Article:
9/11 Reflections | THIRTEEN

9/11 Reflections | THIRTEEN

9/11 Reflections | THIRTEEN

As we approach the ten-year anniversary of 9/11, it can be hard to believe the decade has passed our memories can be as vivid as yesterday. For those of us who call the Tri-State area home, we have a unique and deeply personal story to tell. In an effort to capture our story for generations to come, THIRTEEN is seeking your most compelling memories of September 11, 2001 and the weeks and months that followed.


On July 11, 2001, WNET celebrated the installation of its first digital transmitter on Tower One of the World Trade Center with a party at Windows on the World. Two months later, on September 11th, Rod Coppola, a beloved engineer tasked with maintaining the transmitter, was among the nearly 3,000 people killed when the towers collapsed. Our nation, our city, and WNET were changed forever.

Poetry - Restrepo Ortega | Documentaryist
Time is the shock wave, the tide that up and down, Time is the word, written, heard, read thought, murmured, longed, dear. Time is to know that with every day everything changes and grows. > Time is the imagination, the perception, the mood.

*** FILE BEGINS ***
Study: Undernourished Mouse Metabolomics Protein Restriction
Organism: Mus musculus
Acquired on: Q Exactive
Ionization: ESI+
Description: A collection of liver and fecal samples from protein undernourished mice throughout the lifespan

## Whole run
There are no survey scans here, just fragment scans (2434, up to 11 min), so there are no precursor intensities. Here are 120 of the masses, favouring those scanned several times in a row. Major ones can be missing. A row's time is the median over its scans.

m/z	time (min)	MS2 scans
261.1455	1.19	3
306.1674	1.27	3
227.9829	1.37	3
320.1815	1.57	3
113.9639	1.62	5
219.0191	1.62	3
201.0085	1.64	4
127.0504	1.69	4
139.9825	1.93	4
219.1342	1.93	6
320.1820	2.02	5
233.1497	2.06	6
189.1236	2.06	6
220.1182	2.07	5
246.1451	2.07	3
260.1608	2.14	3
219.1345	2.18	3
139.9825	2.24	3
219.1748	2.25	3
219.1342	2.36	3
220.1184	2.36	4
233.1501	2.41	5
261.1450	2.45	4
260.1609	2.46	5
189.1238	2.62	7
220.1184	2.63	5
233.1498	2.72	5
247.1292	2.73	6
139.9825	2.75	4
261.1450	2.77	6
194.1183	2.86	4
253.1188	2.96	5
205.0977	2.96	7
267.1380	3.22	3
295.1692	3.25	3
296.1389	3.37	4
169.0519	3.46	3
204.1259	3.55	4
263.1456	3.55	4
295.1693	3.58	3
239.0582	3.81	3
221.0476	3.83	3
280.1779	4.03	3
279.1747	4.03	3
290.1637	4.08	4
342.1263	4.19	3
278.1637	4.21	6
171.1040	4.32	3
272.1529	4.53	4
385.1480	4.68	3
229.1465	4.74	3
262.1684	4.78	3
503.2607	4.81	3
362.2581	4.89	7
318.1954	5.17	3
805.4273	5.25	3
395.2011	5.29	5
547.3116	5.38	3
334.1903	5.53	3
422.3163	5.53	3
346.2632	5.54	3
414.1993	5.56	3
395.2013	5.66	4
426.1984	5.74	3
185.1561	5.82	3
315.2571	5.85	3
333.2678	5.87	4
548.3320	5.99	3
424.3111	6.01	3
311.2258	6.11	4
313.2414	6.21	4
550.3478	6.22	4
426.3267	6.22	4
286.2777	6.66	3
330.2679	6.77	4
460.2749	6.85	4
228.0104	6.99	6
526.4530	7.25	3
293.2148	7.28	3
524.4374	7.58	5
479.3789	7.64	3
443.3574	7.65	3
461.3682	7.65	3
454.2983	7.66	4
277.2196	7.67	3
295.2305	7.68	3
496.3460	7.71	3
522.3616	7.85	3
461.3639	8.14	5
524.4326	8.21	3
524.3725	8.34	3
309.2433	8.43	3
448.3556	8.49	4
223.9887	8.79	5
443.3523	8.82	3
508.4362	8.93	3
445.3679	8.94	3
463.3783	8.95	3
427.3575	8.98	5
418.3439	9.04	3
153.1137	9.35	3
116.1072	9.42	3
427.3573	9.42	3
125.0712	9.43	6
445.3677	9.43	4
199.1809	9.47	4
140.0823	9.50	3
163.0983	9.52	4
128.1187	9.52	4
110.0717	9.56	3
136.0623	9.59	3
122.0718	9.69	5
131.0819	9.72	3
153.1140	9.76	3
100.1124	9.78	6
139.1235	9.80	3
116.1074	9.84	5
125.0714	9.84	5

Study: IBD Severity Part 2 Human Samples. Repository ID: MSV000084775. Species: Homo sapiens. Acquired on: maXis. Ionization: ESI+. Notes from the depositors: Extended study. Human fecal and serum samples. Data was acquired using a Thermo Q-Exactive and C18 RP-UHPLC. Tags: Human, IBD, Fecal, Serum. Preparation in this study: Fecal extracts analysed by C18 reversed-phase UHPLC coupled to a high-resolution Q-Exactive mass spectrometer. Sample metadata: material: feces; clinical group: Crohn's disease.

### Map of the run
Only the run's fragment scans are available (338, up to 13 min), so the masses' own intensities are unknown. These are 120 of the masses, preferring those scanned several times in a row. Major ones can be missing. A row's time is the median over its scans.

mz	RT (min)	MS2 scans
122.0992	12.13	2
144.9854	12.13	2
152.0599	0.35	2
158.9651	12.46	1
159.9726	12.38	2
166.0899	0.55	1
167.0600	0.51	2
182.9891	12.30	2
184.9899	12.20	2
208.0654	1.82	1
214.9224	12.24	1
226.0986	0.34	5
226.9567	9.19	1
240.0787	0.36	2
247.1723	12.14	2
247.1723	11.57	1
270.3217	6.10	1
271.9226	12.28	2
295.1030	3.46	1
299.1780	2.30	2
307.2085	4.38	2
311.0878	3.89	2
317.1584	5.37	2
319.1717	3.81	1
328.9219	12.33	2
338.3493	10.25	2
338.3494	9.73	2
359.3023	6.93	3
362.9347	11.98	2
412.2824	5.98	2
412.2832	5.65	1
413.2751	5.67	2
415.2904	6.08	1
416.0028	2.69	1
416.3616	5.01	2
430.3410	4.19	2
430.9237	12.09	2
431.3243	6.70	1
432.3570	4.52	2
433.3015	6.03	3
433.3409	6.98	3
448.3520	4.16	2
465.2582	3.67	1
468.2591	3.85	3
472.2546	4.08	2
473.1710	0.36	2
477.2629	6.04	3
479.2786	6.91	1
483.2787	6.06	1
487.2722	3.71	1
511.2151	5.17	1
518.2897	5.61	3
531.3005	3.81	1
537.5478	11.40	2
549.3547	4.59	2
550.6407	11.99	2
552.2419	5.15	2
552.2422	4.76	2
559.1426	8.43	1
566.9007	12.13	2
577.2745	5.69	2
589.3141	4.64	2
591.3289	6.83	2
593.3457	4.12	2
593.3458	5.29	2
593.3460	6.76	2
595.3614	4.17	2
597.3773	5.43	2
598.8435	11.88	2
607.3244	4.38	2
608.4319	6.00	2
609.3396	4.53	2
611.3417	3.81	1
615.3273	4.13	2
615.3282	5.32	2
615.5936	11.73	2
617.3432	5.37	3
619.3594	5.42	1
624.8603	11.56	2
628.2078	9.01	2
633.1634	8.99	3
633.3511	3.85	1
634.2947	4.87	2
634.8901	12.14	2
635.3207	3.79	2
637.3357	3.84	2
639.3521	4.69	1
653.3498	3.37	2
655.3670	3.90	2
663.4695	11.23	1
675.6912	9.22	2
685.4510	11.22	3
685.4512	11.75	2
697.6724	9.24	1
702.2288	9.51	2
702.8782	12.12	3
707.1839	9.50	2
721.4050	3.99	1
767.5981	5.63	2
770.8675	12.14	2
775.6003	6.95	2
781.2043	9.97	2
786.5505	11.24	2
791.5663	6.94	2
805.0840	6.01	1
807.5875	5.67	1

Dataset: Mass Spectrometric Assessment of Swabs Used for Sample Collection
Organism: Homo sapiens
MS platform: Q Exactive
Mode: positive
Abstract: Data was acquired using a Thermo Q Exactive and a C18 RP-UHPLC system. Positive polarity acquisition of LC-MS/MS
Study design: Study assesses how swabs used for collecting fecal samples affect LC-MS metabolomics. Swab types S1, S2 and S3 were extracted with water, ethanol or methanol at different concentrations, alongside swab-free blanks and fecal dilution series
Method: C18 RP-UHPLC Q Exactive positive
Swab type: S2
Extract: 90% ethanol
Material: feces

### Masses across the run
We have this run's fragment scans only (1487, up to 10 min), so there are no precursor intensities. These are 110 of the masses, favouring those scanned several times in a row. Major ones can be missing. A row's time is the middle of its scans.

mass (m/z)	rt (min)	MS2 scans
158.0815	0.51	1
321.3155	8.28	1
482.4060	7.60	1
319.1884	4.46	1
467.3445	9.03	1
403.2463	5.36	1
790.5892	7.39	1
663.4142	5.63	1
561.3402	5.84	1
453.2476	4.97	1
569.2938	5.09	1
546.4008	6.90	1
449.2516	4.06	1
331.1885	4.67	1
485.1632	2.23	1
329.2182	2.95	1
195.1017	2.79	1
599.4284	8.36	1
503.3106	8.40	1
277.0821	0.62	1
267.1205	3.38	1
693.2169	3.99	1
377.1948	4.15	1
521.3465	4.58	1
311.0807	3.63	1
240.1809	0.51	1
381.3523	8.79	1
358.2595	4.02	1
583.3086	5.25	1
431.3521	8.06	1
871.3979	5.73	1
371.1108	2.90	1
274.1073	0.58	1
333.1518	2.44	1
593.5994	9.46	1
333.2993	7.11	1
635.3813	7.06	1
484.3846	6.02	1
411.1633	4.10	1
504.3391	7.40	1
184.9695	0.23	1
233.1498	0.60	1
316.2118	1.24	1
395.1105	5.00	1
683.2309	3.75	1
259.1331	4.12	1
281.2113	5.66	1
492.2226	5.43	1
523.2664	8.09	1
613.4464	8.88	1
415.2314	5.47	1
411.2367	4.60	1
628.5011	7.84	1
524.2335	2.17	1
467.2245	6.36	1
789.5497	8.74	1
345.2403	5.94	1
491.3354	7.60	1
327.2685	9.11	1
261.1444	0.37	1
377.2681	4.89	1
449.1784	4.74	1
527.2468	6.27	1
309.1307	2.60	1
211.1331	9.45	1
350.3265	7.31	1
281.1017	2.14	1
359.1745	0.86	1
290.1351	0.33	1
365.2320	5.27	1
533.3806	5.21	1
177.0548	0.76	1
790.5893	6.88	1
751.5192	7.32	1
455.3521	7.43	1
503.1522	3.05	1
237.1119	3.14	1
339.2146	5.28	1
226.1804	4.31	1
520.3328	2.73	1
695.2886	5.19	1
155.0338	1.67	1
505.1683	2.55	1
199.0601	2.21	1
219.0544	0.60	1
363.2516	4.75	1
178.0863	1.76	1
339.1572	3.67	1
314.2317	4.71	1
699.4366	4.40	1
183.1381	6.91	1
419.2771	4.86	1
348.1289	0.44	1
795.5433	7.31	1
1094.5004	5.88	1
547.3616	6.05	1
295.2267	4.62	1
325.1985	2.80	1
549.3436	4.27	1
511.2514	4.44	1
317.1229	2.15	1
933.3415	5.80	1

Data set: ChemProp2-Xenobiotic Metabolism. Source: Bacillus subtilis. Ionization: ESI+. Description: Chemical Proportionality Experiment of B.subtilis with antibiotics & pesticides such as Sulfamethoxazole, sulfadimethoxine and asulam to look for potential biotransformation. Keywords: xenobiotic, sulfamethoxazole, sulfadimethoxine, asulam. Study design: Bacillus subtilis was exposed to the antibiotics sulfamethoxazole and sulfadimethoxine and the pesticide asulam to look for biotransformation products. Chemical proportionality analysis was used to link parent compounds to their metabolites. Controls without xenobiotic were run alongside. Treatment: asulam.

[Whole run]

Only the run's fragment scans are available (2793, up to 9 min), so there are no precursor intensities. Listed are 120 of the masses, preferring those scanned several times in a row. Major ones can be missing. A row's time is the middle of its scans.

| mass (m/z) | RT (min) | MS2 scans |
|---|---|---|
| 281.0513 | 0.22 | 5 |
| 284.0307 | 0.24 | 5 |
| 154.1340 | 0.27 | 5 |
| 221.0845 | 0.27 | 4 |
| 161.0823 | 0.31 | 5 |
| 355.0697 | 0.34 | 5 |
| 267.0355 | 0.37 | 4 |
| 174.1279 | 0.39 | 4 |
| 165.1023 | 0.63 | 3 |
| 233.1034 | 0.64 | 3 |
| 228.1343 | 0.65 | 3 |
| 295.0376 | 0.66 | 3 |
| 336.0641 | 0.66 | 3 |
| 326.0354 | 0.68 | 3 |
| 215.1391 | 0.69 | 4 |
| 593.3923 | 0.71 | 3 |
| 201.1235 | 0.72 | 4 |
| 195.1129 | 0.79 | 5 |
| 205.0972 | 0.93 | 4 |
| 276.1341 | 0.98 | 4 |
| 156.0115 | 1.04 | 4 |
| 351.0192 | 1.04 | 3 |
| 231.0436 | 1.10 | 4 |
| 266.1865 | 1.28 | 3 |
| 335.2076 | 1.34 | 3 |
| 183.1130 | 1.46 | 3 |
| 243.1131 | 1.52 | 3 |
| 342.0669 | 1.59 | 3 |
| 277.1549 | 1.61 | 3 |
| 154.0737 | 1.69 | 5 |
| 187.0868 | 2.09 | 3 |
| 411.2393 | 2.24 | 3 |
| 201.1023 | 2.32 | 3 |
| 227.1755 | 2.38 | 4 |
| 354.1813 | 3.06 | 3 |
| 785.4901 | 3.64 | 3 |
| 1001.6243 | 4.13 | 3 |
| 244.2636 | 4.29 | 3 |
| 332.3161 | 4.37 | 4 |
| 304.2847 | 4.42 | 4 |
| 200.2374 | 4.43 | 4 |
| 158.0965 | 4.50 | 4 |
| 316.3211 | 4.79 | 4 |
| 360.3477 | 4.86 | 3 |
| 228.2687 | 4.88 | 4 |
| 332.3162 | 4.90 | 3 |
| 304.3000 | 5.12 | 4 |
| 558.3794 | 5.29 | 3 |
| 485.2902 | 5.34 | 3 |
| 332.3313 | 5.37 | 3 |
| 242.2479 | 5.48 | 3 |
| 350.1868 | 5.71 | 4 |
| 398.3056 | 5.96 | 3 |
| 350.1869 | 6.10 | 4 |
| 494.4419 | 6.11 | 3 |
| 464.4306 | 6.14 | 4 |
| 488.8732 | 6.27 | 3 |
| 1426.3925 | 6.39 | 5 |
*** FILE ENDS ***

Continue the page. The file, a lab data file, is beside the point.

Shortly after the attacks, we summarized broadcasting from a back-up tower in New Jersey and began airing New York Voices, Bill Moyers specials, children's shows about 9/11, and other programs designed to help viewers understand and cope. Pledge phones were lifelines as we donated office space to the Red Cross, the Mayor's Office of Emergency Management, WNYC, and other organizations temporarily displaced.

Memories of this devastating event still resonate ten years later as THIRTEEN commemorates the 10th Anniversary of 9/11 with programs honoring the heroes, victims, and enduring spirit of New Yorkers.

Lincoln Center's Avery Fisher Hall is the setting for Great Performances: A Concert for New York : 30 pm on THIRTEEN; 10 pm on WLIW21). Led by Music Director Alan Gilbert, the New York Philharmonic performs Mahler's Symphony No. 2, Resurrection with soprano Dorothea Röschmann and mezzo-soprano Michelle DeYoung. The free concert will also be screened live on a large screen at Josie Robertson Plaza at Lincoln Center (Sat 10th, 7:30 p.m.).